I was in a discussion on the Enterprise 20/20 website where someone asked “What current piece of popular technology do we see disappearing in 2020?”
When I thought about it, I look for the demise of products that are hard or inconvenient to use. Products that increase consumer (or business for that matter) convenience, flexibility or that make people feel good will bury their predecessors.
Notice I did not say something that is cheaper. There is little doubt in my mind that a pad of paper and a pencil will remain cheaper than a tablet PC over the long haul -- yet I don't see lines formed when a new paper product is released.
There are many cases where consumers will keep both products (e.g., traditional oven and a microwave), even though for most cases they can perform a similar function. We tend to keep products around for a long time and the life cycle actually has a bit more to it than just the initial curve that analysts tend to discuss.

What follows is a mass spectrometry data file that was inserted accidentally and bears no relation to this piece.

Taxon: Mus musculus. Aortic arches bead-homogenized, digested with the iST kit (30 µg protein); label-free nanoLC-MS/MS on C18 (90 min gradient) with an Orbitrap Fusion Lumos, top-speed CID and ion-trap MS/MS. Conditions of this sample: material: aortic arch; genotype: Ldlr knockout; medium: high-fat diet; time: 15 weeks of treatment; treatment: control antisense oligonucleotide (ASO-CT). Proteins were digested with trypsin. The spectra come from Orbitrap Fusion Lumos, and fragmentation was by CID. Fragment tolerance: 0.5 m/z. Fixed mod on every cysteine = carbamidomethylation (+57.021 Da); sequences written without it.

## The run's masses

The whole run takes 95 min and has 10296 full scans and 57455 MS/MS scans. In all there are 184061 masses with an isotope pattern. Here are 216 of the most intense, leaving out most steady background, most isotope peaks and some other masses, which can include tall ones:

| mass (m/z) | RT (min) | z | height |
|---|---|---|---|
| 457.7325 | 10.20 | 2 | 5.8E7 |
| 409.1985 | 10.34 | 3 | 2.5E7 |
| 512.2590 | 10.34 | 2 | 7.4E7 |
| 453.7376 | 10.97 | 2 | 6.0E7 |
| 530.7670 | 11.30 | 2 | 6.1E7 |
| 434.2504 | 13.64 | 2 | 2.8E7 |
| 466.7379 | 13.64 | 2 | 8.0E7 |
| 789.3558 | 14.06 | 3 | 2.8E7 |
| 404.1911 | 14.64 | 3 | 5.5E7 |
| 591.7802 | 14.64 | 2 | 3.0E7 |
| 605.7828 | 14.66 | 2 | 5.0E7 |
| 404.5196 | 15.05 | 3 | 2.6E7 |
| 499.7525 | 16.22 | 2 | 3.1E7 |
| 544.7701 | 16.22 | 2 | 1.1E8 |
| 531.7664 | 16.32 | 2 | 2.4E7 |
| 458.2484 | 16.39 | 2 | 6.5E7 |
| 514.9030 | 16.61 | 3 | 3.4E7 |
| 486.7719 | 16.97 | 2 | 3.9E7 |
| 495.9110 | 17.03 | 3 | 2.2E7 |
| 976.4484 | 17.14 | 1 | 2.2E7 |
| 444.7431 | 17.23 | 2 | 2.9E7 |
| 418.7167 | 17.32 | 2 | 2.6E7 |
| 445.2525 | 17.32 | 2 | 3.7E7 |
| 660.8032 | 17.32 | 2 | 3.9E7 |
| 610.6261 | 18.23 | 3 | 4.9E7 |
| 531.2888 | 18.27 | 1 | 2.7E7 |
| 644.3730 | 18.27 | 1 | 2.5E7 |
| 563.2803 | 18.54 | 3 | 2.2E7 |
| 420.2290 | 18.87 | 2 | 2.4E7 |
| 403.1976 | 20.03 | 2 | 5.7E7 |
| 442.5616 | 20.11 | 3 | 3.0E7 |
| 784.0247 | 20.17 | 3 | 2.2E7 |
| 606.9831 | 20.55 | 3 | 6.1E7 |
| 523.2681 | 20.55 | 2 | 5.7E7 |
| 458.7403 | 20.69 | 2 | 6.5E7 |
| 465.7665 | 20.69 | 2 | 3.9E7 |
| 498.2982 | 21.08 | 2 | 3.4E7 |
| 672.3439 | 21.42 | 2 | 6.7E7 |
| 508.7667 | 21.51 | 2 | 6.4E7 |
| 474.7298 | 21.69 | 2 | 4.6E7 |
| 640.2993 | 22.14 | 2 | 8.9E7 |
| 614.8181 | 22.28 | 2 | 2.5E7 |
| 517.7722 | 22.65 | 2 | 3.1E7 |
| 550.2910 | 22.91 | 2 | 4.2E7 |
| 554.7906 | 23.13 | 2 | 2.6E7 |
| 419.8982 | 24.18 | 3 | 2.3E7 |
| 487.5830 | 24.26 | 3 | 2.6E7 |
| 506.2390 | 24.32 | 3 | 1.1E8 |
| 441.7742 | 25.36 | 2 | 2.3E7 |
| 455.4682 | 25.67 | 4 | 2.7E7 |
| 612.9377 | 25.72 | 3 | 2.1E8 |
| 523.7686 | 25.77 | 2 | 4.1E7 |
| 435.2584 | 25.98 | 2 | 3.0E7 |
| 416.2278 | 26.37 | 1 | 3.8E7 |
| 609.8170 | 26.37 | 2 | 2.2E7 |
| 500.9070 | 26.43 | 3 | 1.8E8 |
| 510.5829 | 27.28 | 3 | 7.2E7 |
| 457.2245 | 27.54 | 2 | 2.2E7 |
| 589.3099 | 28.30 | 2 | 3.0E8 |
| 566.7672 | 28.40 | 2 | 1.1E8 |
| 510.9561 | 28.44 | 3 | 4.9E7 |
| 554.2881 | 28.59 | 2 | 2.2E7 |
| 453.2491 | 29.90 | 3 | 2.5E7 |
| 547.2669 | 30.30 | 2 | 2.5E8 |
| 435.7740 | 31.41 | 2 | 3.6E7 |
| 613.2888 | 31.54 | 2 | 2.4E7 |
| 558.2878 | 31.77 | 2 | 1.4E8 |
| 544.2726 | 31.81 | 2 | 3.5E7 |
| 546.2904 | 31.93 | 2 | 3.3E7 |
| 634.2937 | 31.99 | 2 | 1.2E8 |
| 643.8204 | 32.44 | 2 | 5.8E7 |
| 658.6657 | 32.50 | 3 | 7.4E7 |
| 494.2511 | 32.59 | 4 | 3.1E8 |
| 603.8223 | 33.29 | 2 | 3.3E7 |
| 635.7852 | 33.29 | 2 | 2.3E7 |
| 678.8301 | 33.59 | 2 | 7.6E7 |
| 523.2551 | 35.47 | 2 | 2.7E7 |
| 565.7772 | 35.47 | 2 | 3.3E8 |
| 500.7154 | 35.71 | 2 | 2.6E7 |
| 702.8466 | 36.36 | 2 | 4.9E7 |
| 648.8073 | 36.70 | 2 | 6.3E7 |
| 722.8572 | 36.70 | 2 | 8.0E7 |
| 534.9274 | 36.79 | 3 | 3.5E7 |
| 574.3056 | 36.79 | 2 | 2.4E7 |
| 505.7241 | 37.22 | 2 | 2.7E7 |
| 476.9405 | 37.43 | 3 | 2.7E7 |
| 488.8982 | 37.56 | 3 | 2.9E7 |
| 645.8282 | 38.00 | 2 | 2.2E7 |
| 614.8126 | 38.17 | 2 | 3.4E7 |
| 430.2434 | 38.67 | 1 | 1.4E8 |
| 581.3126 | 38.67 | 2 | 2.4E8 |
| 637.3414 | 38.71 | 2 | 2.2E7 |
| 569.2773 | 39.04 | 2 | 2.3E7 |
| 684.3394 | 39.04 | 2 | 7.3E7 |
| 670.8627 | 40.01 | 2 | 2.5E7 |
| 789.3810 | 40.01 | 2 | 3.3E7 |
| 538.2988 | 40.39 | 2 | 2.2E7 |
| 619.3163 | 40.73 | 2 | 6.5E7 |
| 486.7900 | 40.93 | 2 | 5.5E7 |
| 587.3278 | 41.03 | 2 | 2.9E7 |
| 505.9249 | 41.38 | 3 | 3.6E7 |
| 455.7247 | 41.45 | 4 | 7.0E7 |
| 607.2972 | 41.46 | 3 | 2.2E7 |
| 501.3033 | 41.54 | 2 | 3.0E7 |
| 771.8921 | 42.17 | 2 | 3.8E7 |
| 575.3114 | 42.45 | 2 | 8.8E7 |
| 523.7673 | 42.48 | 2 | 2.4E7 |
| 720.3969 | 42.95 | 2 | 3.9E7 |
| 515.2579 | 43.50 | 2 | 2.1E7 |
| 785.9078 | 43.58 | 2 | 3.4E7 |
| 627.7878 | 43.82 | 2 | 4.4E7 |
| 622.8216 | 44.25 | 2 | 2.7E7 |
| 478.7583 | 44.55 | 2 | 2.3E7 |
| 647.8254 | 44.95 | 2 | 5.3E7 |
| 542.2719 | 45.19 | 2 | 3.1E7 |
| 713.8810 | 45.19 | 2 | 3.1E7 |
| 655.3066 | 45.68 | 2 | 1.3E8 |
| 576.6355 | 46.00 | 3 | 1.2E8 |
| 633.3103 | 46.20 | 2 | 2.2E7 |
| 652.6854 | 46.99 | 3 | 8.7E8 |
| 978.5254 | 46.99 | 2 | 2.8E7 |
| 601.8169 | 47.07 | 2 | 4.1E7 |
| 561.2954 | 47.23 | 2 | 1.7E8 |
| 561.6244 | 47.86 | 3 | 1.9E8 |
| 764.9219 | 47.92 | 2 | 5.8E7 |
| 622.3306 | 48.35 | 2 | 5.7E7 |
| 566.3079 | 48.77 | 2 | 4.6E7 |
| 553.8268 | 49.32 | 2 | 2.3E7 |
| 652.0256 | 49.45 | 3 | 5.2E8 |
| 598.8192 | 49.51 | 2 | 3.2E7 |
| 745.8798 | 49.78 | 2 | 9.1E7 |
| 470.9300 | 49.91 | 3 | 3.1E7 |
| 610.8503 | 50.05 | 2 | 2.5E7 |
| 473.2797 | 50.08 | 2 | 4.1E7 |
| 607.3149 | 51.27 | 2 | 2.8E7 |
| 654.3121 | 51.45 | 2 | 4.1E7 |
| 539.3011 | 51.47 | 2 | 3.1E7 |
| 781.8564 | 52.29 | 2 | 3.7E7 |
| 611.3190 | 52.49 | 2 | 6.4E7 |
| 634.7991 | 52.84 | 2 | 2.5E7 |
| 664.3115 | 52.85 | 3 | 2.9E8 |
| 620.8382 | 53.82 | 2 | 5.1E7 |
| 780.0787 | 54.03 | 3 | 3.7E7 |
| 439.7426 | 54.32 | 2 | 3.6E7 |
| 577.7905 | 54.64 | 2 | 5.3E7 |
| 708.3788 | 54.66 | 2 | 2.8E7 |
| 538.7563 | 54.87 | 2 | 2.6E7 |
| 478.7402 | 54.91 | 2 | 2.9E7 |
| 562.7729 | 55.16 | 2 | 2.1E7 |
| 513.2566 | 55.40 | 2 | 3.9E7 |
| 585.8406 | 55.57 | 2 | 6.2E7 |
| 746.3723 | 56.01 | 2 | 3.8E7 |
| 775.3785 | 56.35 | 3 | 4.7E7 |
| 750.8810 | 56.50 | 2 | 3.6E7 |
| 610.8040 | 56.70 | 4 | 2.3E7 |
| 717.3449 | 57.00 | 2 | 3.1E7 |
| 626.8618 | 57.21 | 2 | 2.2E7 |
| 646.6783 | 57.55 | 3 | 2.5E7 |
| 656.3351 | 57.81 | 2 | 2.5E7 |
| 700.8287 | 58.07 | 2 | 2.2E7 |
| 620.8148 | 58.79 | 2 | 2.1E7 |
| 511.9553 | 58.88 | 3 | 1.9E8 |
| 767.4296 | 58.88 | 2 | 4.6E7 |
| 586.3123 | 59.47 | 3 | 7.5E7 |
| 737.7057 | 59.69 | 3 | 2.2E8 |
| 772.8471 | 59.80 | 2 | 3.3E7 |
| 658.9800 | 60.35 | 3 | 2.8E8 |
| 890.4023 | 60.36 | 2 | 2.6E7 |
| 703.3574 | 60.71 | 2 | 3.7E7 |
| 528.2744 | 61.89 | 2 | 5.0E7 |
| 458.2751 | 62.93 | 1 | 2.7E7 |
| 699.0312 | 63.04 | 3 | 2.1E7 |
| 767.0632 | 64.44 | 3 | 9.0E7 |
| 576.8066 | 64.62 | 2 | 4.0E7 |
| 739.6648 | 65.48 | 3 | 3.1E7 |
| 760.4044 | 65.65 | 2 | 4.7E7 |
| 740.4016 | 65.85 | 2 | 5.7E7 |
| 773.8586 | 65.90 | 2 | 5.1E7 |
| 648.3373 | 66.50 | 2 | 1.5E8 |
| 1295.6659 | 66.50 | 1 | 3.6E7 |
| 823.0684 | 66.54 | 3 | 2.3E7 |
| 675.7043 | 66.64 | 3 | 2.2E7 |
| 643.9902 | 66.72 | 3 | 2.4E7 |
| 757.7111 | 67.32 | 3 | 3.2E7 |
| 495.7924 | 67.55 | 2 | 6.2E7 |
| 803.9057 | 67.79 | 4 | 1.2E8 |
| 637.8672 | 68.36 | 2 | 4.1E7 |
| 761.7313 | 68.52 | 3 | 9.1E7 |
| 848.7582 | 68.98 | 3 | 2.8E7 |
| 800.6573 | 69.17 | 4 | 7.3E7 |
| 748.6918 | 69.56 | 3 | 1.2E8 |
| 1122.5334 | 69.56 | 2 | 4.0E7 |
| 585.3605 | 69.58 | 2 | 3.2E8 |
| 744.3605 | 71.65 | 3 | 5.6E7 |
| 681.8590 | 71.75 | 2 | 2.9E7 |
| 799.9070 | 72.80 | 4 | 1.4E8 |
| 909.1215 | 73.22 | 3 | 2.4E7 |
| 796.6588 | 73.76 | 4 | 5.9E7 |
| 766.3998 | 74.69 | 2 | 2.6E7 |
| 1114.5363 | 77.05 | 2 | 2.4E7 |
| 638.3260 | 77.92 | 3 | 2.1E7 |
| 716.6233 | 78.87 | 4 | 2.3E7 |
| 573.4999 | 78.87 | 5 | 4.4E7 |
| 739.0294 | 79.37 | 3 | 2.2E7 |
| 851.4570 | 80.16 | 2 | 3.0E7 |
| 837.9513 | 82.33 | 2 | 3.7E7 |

Since software solutions usually are more flexible than dedicated hardware solutions, you will see dedicated, discrete hardware products decline. Much like the MP3 file replaced physical vinyl and tape for most of us.
In that vein, I can see in home or at least local 3D printing replacing the "tortoise shell" packaging (maybe I should say tortuous package) that we all find so frustrating.
Are there other products ripe for replacement that you can think of? Are there any that specifically affect the IT business?
We’ve seen virtual machines replace the dedicated, one app per box of the .com era. I can easily see the memristor replace many of the storage products used by consumers and business today, at some point.